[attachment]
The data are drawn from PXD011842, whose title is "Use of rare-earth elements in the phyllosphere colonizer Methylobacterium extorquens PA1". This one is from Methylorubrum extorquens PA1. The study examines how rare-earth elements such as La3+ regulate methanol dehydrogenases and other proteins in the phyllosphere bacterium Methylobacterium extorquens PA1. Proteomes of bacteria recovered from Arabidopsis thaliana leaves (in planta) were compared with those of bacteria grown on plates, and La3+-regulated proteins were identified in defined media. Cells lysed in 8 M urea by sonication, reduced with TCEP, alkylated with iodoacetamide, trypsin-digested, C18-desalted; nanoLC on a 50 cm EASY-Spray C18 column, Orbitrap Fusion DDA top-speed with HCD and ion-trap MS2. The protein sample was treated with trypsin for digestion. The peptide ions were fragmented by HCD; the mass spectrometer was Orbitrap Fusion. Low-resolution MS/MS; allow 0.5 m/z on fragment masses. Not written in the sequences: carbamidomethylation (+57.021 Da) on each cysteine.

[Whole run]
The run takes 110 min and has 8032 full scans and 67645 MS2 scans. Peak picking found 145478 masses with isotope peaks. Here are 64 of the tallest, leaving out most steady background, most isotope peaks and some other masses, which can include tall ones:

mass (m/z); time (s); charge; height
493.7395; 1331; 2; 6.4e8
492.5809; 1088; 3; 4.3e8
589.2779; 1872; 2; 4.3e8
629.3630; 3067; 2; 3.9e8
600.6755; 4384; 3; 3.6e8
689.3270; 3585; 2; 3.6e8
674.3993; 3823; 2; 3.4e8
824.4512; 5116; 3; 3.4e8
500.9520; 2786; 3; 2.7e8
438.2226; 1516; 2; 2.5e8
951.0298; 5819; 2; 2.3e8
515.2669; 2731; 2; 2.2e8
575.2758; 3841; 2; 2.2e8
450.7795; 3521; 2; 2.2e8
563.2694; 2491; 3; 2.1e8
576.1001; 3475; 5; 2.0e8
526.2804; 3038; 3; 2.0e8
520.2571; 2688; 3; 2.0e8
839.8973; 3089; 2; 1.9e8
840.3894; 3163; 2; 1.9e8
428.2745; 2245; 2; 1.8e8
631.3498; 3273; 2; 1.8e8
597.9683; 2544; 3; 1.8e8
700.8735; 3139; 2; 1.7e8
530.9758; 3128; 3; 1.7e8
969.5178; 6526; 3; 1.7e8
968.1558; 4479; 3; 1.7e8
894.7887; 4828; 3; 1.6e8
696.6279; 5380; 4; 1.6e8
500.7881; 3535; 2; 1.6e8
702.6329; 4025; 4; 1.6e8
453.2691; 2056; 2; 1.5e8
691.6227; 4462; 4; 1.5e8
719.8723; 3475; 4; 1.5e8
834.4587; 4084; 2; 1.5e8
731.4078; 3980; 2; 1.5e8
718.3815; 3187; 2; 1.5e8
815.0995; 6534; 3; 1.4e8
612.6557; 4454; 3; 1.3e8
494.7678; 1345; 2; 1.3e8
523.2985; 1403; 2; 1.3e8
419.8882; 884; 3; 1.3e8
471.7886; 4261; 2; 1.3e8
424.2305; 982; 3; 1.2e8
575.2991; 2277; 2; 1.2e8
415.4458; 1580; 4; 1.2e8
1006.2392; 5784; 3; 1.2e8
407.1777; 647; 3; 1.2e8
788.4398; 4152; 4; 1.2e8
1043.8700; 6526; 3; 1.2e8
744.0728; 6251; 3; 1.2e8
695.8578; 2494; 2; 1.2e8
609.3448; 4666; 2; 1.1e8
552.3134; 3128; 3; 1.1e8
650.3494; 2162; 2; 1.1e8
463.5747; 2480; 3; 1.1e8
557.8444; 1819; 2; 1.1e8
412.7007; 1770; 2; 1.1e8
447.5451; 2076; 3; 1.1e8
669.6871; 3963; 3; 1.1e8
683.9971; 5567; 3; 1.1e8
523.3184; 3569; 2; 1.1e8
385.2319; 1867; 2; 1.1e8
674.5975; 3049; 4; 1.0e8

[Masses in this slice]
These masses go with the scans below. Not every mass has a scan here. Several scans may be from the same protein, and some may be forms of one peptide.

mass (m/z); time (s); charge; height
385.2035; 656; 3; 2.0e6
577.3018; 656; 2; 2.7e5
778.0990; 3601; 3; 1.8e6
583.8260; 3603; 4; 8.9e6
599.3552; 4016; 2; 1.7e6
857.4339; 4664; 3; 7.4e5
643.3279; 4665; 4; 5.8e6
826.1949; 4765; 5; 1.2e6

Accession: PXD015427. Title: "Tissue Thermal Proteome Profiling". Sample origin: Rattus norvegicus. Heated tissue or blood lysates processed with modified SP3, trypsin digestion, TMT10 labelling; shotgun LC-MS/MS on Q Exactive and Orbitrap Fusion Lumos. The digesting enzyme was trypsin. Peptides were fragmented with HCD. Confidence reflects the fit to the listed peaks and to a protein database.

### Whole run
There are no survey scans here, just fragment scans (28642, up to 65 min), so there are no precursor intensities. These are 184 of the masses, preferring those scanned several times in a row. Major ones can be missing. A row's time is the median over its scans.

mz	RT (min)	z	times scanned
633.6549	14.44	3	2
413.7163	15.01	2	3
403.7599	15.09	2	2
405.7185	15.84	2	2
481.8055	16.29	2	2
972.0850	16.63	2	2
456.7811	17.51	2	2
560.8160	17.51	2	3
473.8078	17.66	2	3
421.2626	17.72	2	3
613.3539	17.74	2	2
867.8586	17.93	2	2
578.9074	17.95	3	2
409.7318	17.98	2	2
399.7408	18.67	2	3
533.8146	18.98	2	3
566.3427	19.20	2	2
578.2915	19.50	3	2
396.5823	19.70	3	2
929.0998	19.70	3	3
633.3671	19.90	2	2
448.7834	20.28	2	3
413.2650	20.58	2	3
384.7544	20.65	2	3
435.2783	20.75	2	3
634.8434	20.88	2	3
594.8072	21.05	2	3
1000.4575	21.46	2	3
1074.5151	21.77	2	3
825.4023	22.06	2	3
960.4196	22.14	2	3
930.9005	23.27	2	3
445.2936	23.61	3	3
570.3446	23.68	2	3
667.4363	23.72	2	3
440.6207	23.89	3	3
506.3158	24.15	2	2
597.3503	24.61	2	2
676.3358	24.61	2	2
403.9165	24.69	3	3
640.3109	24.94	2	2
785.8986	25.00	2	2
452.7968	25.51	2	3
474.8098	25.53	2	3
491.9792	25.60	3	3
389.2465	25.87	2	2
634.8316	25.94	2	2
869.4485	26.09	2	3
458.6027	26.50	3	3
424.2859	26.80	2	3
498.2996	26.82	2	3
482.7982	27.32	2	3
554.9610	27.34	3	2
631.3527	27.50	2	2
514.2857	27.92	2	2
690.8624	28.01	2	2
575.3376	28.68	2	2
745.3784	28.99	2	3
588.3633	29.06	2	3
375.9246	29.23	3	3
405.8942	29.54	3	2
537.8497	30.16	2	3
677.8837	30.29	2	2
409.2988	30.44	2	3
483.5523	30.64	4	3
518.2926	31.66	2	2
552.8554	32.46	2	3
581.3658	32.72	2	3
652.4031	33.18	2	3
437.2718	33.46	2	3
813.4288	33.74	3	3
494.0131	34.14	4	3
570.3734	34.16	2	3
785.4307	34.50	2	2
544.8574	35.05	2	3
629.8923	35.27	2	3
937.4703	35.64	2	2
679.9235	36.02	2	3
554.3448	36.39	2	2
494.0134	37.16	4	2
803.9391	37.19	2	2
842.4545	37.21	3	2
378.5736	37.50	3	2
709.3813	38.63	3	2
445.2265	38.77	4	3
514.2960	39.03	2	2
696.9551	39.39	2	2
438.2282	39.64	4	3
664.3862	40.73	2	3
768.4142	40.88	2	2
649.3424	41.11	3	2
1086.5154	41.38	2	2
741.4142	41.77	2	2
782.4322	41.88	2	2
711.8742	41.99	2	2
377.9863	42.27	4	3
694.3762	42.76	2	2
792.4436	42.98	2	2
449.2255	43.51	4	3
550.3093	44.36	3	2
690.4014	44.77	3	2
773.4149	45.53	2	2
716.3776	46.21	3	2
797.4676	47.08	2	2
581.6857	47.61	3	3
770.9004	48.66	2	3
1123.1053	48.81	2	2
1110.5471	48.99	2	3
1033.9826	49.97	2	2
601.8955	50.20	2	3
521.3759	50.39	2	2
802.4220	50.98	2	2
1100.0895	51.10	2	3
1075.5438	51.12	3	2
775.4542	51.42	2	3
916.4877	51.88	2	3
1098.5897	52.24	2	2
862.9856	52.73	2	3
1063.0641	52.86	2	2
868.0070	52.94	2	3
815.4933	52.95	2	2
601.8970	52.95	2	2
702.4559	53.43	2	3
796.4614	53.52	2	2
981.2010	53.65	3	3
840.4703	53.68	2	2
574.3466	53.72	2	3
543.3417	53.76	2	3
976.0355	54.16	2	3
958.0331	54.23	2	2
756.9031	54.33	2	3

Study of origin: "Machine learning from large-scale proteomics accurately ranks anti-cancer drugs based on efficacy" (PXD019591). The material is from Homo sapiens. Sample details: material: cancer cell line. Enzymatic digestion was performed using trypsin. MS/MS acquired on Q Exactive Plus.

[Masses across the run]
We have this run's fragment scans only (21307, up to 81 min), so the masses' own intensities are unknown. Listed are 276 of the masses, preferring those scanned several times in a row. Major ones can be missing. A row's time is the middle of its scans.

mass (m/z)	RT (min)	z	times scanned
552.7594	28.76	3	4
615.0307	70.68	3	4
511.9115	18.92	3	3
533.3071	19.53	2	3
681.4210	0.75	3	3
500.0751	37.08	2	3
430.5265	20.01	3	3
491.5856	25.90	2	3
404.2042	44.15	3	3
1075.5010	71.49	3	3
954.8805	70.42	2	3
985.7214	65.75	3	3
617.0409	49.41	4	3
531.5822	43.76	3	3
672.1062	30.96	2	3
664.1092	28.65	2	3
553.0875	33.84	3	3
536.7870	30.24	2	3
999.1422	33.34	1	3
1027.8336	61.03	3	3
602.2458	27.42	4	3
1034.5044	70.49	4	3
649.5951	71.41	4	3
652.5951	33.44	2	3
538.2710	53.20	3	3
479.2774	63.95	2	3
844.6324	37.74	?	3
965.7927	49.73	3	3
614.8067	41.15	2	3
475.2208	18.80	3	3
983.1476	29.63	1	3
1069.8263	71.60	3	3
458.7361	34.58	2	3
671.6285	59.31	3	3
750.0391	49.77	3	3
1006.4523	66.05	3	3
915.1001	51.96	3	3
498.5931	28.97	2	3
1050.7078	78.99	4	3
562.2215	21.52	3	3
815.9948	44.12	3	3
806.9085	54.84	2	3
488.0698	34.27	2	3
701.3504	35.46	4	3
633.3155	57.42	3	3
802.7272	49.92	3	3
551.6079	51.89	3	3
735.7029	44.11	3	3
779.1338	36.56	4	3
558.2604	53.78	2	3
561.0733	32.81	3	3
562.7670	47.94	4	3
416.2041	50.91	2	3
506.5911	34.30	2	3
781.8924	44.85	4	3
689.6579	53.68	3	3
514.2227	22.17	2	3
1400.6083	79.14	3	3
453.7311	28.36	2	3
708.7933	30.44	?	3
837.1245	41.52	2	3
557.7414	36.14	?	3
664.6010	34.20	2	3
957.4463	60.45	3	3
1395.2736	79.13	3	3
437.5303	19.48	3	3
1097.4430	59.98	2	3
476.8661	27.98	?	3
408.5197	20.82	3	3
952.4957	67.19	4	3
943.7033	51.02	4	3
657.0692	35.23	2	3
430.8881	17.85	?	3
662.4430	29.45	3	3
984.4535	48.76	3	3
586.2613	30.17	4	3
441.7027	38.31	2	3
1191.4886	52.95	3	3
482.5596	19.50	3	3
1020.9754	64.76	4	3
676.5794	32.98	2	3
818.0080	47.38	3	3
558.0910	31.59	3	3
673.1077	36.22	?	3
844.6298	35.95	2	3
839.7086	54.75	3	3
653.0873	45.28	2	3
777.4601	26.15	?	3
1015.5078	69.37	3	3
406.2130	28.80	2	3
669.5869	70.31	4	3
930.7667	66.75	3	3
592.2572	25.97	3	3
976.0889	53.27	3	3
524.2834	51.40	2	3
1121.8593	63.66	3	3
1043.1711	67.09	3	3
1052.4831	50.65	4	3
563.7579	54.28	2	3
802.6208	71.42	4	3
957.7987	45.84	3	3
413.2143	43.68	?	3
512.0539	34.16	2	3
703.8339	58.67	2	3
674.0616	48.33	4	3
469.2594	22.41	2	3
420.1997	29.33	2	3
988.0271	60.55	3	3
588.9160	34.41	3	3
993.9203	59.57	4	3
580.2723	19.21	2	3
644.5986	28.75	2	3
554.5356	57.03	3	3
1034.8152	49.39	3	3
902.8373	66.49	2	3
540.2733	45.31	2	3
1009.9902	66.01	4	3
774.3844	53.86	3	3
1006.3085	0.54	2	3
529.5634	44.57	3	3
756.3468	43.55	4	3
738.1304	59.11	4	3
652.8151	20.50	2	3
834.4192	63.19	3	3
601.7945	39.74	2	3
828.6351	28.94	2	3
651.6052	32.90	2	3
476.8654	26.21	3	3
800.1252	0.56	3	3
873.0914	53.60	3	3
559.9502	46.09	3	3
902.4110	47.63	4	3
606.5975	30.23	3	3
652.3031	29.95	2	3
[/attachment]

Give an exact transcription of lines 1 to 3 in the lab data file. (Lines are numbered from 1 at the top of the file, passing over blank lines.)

The data are drawn from PXD011842, whose title is "Use of rare-earth elements in the phyllosphere colonizer Methylobacterium extorquens PA1". This one is from Methylorubrum extorquens PA1. The study examines how rare-earth elements such as La3+ regulate methanol dehydrogenases and other proteins in the phyllosphere bacterium Methylobacterium extorquens PA1. Proteomes of bacteria recovered from Arabidopsis thaliana leaves (in planta) were compared with those of bacteria grown on plates, and La3+-regulated proteins were identified in defined media. Cells lysed in 8 M urea by sonication, reduced with TCEP, alkylated with iodoacetamide, trypsin-digested, C18-desalted; nanoLC on a 50 cm EASY-Spray C18 column, Orbitrap Fusion DDA top-speed with HCD and ion-trap MS2. The protein sample was treated with trypsin for digestion. The peptide ions were fragmented by HCD; the mass spectrometer was Orbitrap Fusion. Low-resolution MS/MS; allow 0.5 m/z on fragment masses. Not written in the sequences: carbamidomethylation (+57.021 Da) on each cysteine.

[Whole run]
The run takes 110 min and has 8032 full scans and 67645 MS2 scans. Peak picking found 145478 masses with isotope peaks. Here are 64 of the tallest, leaving out most steady background, most isotope peaks and some other masses, which can include tall ones: